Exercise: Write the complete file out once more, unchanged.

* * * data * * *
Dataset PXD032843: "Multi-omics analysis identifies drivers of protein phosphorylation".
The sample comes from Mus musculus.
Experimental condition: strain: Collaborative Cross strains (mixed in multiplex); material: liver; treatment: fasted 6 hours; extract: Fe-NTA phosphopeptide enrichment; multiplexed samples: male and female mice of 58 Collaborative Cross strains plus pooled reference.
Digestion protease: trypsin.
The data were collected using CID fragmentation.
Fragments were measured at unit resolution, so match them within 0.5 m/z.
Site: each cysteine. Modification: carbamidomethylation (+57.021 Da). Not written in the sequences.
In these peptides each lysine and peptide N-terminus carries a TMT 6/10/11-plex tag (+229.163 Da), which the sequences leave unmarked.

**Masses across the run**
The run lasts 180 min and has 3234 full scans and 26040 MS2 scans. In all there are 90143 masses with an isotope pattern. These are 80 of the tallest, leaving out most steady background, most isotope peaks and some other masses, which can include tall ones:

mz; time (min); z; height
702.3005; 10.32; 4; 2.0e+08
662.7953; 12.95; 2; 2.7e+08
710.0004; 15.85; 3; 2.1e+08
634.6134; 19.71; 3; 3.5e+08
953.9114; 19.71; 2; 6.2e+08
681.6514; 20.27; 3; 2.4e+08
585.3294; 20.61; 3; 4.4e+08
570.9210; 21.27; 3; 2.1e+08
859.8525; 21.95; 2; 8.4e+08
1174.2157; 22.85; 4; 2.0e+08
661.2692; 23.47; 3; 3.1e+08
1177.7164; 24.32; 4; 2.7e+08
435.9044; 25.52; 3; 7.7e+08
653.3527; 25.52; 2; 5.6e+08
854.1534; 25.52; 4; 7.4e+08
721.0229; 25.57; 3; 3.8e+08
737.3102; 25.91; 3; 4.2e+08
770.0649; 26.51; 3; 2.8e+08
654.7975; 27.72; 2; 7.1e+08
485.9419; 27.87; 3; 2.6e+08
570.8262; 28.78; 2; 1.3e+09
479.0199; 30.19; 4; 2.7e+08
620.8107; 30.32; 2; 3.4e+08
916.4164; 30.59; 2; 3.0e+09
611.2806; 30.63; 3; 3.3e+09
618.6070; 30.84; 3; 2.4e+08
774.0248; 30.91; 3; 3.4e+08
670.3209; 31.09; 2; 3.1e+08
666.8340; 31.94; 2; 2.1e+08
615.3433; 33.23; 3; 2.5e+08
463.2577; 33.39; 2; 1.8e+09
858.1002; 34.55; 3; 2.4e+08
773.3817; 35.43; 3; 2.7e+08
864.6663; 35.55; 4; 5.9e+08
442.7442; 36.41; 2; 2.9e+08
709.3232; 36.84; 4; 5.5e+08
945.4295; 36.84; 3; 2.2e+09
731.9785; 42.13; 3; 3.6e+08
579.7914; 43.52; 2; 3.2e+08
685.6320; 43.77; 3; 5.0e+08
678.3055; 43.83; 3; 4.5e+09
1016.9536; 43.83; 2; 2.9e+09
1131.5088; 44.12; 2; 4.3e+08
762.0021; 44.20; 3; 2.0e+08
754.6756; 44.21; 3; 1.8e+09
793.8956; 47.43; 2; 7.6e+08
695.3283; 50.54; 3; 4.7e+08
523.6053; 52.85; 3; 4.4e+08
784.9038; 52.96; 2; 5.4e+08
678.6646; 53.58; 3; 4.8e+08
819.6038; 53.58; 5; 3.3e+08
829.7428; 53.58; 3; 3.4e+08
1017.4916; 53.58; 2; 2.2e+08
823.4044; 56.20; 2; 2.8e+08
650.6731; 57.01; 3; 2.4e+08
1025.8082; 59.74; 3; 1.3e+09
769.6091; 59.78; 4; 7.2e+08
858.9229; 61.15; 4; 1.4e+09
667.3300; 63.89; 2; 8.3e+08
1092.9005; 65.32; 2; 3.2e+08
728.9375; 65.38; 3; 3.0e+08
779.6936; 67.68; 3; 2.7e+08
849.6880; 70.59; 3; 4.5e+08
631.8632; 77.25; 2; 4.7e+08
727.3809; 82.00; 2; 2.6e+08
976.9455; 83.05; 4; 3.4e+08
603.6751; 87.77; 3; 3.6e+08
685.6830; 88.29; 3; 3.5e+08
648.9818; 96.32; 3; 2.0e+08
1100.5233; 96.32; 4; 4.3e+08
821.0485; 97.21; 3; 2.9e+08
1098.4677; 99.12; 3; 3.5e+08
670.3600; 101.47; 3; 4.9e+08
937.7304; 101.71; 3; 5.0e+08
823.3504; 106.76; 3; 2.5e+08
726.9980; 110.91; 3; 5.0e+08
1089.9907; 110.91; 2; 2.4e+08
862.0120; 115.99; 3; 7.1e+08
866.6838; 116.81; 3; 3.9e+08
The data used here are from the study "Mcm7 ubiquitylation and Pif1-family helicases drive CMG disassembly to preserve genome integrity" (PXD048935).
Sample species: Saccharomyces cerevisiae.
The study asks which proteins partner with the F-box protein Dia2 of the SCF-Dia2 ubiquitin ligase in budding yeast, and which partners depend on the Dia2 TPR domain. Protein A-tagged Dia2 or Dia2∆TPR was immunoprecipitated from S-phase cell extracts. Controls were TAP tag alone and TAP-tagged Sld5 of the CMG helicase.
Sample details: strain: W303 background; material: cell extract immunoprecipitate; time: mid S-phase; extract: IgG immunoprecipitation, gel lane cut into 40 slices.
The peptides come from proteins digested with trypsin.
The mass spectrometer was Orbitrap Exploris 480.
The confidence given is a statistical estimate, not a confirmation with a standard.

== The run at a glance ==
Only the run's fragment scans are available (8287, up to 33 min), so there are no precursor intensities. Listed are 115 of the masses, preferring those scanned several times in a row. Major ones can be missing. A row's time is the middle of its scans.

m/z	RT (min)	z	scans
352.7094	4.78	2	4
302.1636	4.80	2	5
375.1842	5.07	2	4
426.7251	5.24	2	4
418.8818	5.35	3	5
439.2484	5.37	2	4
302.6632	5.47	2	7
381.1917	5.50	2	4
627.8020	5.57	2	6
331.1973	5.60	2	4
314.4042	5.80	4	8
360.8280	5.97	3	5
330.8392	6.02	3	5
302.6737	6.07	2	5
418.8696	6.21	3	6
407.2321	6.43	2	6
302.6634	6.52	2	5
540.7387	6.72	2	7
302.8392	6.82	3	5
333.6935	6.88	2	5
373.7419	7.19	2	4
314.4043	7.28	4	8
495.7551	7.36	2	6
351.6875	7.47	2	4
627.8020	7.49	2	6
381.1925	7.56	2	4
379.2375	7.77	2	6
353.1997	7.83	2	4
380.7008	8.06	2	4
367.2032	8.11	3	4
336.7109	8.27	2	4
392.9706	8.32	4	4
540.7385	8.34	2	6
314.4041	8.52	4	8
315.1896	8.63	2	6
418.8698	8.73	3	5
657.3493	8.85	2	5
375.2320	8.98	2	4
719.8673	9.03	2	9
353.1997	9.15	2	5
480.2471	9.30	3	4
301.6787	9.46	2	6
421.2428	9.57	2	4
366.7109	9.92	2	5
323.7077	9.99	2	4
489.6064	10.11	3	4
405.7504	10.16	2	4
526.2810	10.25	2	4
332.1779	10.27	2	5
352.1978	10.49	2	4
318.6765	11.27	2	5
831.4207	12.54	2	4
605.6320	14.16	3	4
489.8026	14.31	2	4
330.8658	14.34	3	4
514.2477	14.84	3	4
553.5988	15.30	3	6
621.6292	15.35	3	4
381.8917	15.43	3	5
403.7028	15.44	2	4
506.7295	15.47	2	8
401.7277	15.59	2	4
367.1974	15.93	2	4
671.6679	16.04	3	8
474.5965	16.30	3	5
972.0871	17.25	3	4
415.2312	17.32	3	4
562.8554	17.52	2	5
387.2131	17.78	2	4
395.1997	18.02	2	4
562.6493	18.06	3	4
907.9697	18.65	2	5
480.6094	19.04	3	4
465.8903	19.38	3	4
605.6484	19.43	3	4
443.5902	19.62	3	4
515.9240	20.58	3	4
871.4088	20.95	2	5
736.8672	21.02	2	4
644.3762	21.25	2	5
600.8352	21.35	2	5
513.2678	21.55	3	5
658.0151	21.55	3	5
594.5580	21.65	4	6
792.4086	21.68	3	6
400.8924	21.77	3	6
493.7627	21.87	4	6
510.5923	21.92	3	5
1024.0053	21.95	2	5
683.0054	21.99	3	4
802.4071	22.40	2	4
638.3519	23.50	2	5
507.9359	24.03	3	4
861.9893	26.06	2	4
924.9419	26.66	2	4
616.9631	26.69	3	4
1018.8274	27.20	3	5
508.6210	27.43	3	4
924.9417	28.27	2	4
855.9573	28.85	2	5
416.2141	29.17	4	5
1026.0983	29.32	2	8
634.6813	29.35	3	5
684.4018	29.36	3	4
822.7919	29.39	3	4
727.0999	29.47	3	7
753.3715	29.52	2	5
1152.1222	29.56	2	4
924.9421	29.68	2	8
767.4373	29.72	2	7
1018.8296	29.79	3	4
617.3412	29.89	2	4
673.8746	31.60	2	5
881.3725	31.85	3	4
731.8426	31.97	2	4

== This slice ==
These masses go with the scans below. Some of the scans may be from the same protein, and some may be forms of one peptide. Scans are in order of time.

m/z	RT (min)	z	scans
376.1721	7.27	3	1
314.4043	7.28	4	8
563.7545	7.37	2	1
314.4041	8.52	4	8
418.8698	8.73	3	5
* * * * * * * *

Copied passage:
Dataset PXD032843: "Multi-omics analysis identifies drivers of protein phosphorylation".
The sample comes from Mus musculus.
Experimental condition: strain: Collaborative Cross strains (mixed in multiplex); material: liver; treatment: fasted 6 hours; extract: Fe-NTA phosphopeptide enrichment; multiplexed samples: male and female mice of 58 Collaborative Cross strains plus pooled reference.
Digestion protease: trypsin.
The data were collected using CID fragmentation.
Fragments were measured at unit resolution, so match them within 0.5 m/z.
Site: each cysteine. Modification: carbamidomethylation (+57.021 Da). Not written in the sequences.
In these peptides each lysine and peptide N-terminus carries a TMT 6/10/11-plex tag (+229.163 Da), which the sequences leave unmarked.

**Masses across the run**
The run lasts 180 min and has 3234 full scans and 26040 MS2 scans. In all there are 90143 masses with an isotope pattern. These are 80 of the tallest, leaving out most steady background, most isotope peaks and some other masses, which can include tall ones:

mz; time (min); z; height
702.3005; 10.32; 4; 2.0e+08
662.7953; 12.95; 2; 2.7e+08
710.0004; 15.85; 3; 2.1e+08
634.6134; 19.71; 3; 3.5e+08
953.9114; 19.71; 2; 6.2e+08
681.6514; 20.27; 3; 2.4e+08
585.3294; 20.61; 3; 4.4e+08
570.9210; 21.27; 3; 2.1e+08
859.8525; 21.95; 2; 8.4e+08
1174.2157; 22.85; 4; 2.0e+08
661.2692; 23.47; 3; 3.1e+08
1177.7164; 24.32; 4; 2.7e+08
435.9044; 25.52; 3; 7.7e+08
653.3527; 25.52; 2; 5.6e+08
854.1534; 25.52; 4; 7.4e+08
721.0229; 25.57; 3; 3.8e+08
737.3102; 25.91; 3; 4.2e+08
770.0649; 26.51; 3; 2.8e+08
654.7975; 27.72; 2; 7.1e+08
485.9419; 27.87; 3; 2.6e+08
570.8262; 28.78; 2; 1.3e+09
479.0199; 30.19; 4; 2.7e+08
620.8107; 30.32; 2; 3.4e+08
916.4164; 30.59; 2; 3.0e+09
611.2806; 30.63; 3; 3.3e+09
618.6070; 30.84; 3; 2.4e+08
774.0248; 30.91; 3; 3.4e+08
670.3209; 31.09; 2; 3.1e+08
666.8340; 31.94; 2; 2.1e+08
615.3433; 33.23; 3; 2.5e+08
463.2577; 33.39; 2; 1.8e+09
858.1002; 34.55; 3; 2.4e+08
773.3817; 35.43; 3; 2.7e+08
864.6663; 35.55; 4; 5.9e+08
442.7442; 36.41; 2; 2.9e+08
709.3232; 36.84; 4; 5.5e+08
945.4295; 36.84; 3; 2.2e+09
731.9785; 42.13; 3; 3.6e+08
579.7914; 43.52; 2; 3.2e+08
685.6320; 43.77; 3; 5.0e+08
678.3055; 43.83; 3; 4.5e+09
1016.9536; 43.83; 2; 2.9e+09
1131.5088; 44.12; 2; 4.3e+08
762.0021; 44.20; 3; 2.0e+08
754.6756; 44.21; 3; 1.8e+09
793.8956; 47.43; 2; 7.6e+08
695.3283; 50.54; 3; 4.7e+08
523.6053; 52.85; 3; 4.4e+08
784.9038; 52.96; 2; 5.4e+08
678.6646; 53.58; 3; 4.8e+08
819.6038; 53.58; 5; 3.3e+08
829.7428; 53.58; 3; 3.4e+08
1017.4916; 53.58; 2; 2.2e+08
823.4044; 56.20; 2; 2.8e+08
650.6731; 57.01; 3; 2.4e+08
1025.8082; 59.74; 3; 1.3e+09
769.6091; 59.78; 4; 7.2e+08
858.9229; 61.15; 4; 1.4e+09
667.3300; 63.89; 2; 8.3e+08
1092.9005; 65.32; 2; 3.2e+08
728.9375; 65.38; 3; 3.0e+08
779.6936; 67.68; 3; 2.7e+08
849.6880; 70.59; 3; 4.5e+08
631.8632; 77.25; 2; 4.7e+08
727.3809; 82.00; 2; 2.6e+08
976.9455; 83.05; 4; 3.4e+08
603.6751; 87.77; 3; 3.6e+08
685.6830; 88.29; 3; 3.5e+08
648.9818; 96.32; 3; 2.0e+08
1100.5233; 96.32; 4; 4.3e+08
821.0485; 97.21; 3; 2.9e+08
1098.4677; 99.12; 3; 3.5e+08
670.3600; 101.47; 3; 4.9e+08
937.7304; 101.71; 3; 5.0e+08
823.3504; 106.76; 3; 2.5e+08
726.9980; 110.91; 3; 5.0e+08
1089.9907; 110.91; 2; 2.4e+08
862.0120; 115.99; 3; 7.1e+08
866.6838; 116.81; 3; 3.9e+08
The data used here are from the study "Mcm7 ubiquitylation and Pif1-family helicases drive CMG disassembly to preserve genome integrity" (PXD048935).
Sample species: Saccharomyces cerevisiae.
The study asks which proteins partner with the F-box protein Dia2 of the SCF-Dia2 ubiquitin ligase in budding yeast, and which partners depend on the Dia2 TPR domain. Protein A-tagged Dia2 or Dia2∆TPR was immunoprecipitated from S-phase cell extracts. Controls were TAP tag alone and TAP-tagged Sld5 of the CMG helicase.
Sample details: strain: W303 background; material: cell extract immunoprecipitate; time: mid S-phase; extract: IgG immunoprecipitation, gel lane cut into 40 slices.
The peptides come from proteins digested with trypsin.
The mass spectrometer was Orbitrap Exploris 480.
The confidence given is a statistical estimate, not a confirmation with a standard.

== The run at a glance ==
Only the run's fragment scans are available (8287, up to 33 min), so there are no precursor intensities. Listed are 115 of the masses, preferring those scanned several times in a row. Major ones can be missing. A row's time is the middle of its scans.

m/z	RT (min)	z	scans
352.7094	4.78	2	4
302.1636	4.80	2	5
375.1842	5.07	2	4
426.7251	5.24	2	4
418.8818	5.35	3	5
439.2484	5.37	2	4
302.6632	5.47	2	7
381.1917	5.50	2	4
627.8020	5.57	2	6
331.1973	5.60	2	4
314.4042	5.80	4	8
360.8280	5.97	3	5
330.8392	6.02	3	5
302.6737	6.07	2	5
418.8696	6.21	3	6
407.2321	6.43	2	6
302.6634	6.52	2	5
540.7387	6.72	2	7
302.8392	6.82	3	5
333.6935	6.88	2	5
373.7419	7.19	2	4
314.4043	7.28	4	8
495.7551	7.36	2	6
351.6875	7.47	2	4
627.8020	7.49	2	6
381.1925	7.56	2	4
379.2375	7.77	2	6
353.1997	7.83	2	4
380.7008	8.06	2	4
367.2032	8.11	3	4
336.7109	8.27	2	4
392.9706	8.32	4	4
540.7385	8.34	2	6
314.4041	8.52	4	8
315.1896	8.63	2	6
418.8698	8.73	3	5
657.3493	8.85	2	5
375.2320	8.98	2	4
719.8673	9.03	2	9
353.1997	9.15	2	5
480.2471	9.30	3	4
301.6787	9.46	2	6
421.2428	9.57	2	4
366.7109	9.92	2	5
323.7077	9.99	2	4
489.6064	10.11	3	4
405.7504	10.16	2	4
526.2810	10.25	2	4
332.1779	10.27	2	5
352.1978	10.49	2	4
318.6765	11.27	2	5
831.4207	12.54	2	4
605.6320	14.16	3	4
489.8026	14.31	2	4
330.8658	14.34	3	4
514.2477	14.84	3	4
553.5988	15.30	3	6
621.6292	15.35	3	4
381.8917	15.43	3	5
403.7028	15.44	2	4
506.7295	15.47	2	8
401.7277	15.59	2	4
367.1974	15.93	2	4
671.6679	16.04	3	8
474.5965	16.30	3	5
972.0871	17.25	3	4
415.2312	17.32	3	4
562.8554	17.52	2	5
387.2131	17.78	2	4
395.1997	18.02	2	4
562.6493	18.06	3	4
907.9697	18.65	2	5
480.6094	19.04	3	4
465.8903	19.38	3	4
605.6484	19.43	3	4
443.5902	19.62	3	4
515.9240	20.58	3	4
871.4088	20.95	2	5
736.8672	21.02	2	4
644.3762	21.25	2	5
600.8352	21.35	2	5
513.2678	21.55	3	5
658.0151	21.55	3	5
594.5580	21.65	4	6
792.4086	21.68	3	6
400.8924	21.77	3	6
493.7627	21.87	4	6
510.5923	21.92	3	5
1024.0053	21.95	2	5
683.0054	21.99	3	4
802.4071	22.40	2	4
638.3519	23.50	2	5
507.9359	24.03	3	4
861.9893	26.06	2	4
924.9419	26.66	2	4
616.9631	26.69	3	4
1018.8274	27.20	3	5
508.6210	27.43	3	4
924.9417	28.27	2	4
855.9573	28.85	2	5
416.2141	29.17	4	5
1026.0983	29.32	2	8
634.6813	29.35	3	5
684.4018	29.36	3	4
822.7919	29.39	3	4
727.0999	29.47	3	7
753.3715	29.52	2	5
1152.1222	29.56	2	4
924.9421	29.68	2	8
767.4373	29.72	2	7
1018.8296	29.79	3	4
617.3412	29.89	2	4
673.8746	31.60	2	5
881.3725	31.85	3	4
731.8426	31.97	2	4

== This slice ==
These masses go with the scans below. Some of the scans may be from the same protein, and some may be forms of one peptide. Scans are in order of time.

m/z	RT (min)	z	scans
376.1721	7.27	3	1
314.4043	7.28	4	8
563.7545	7.37	2	1
314.4041	8.52	4	8
418.8698	8.73	3	5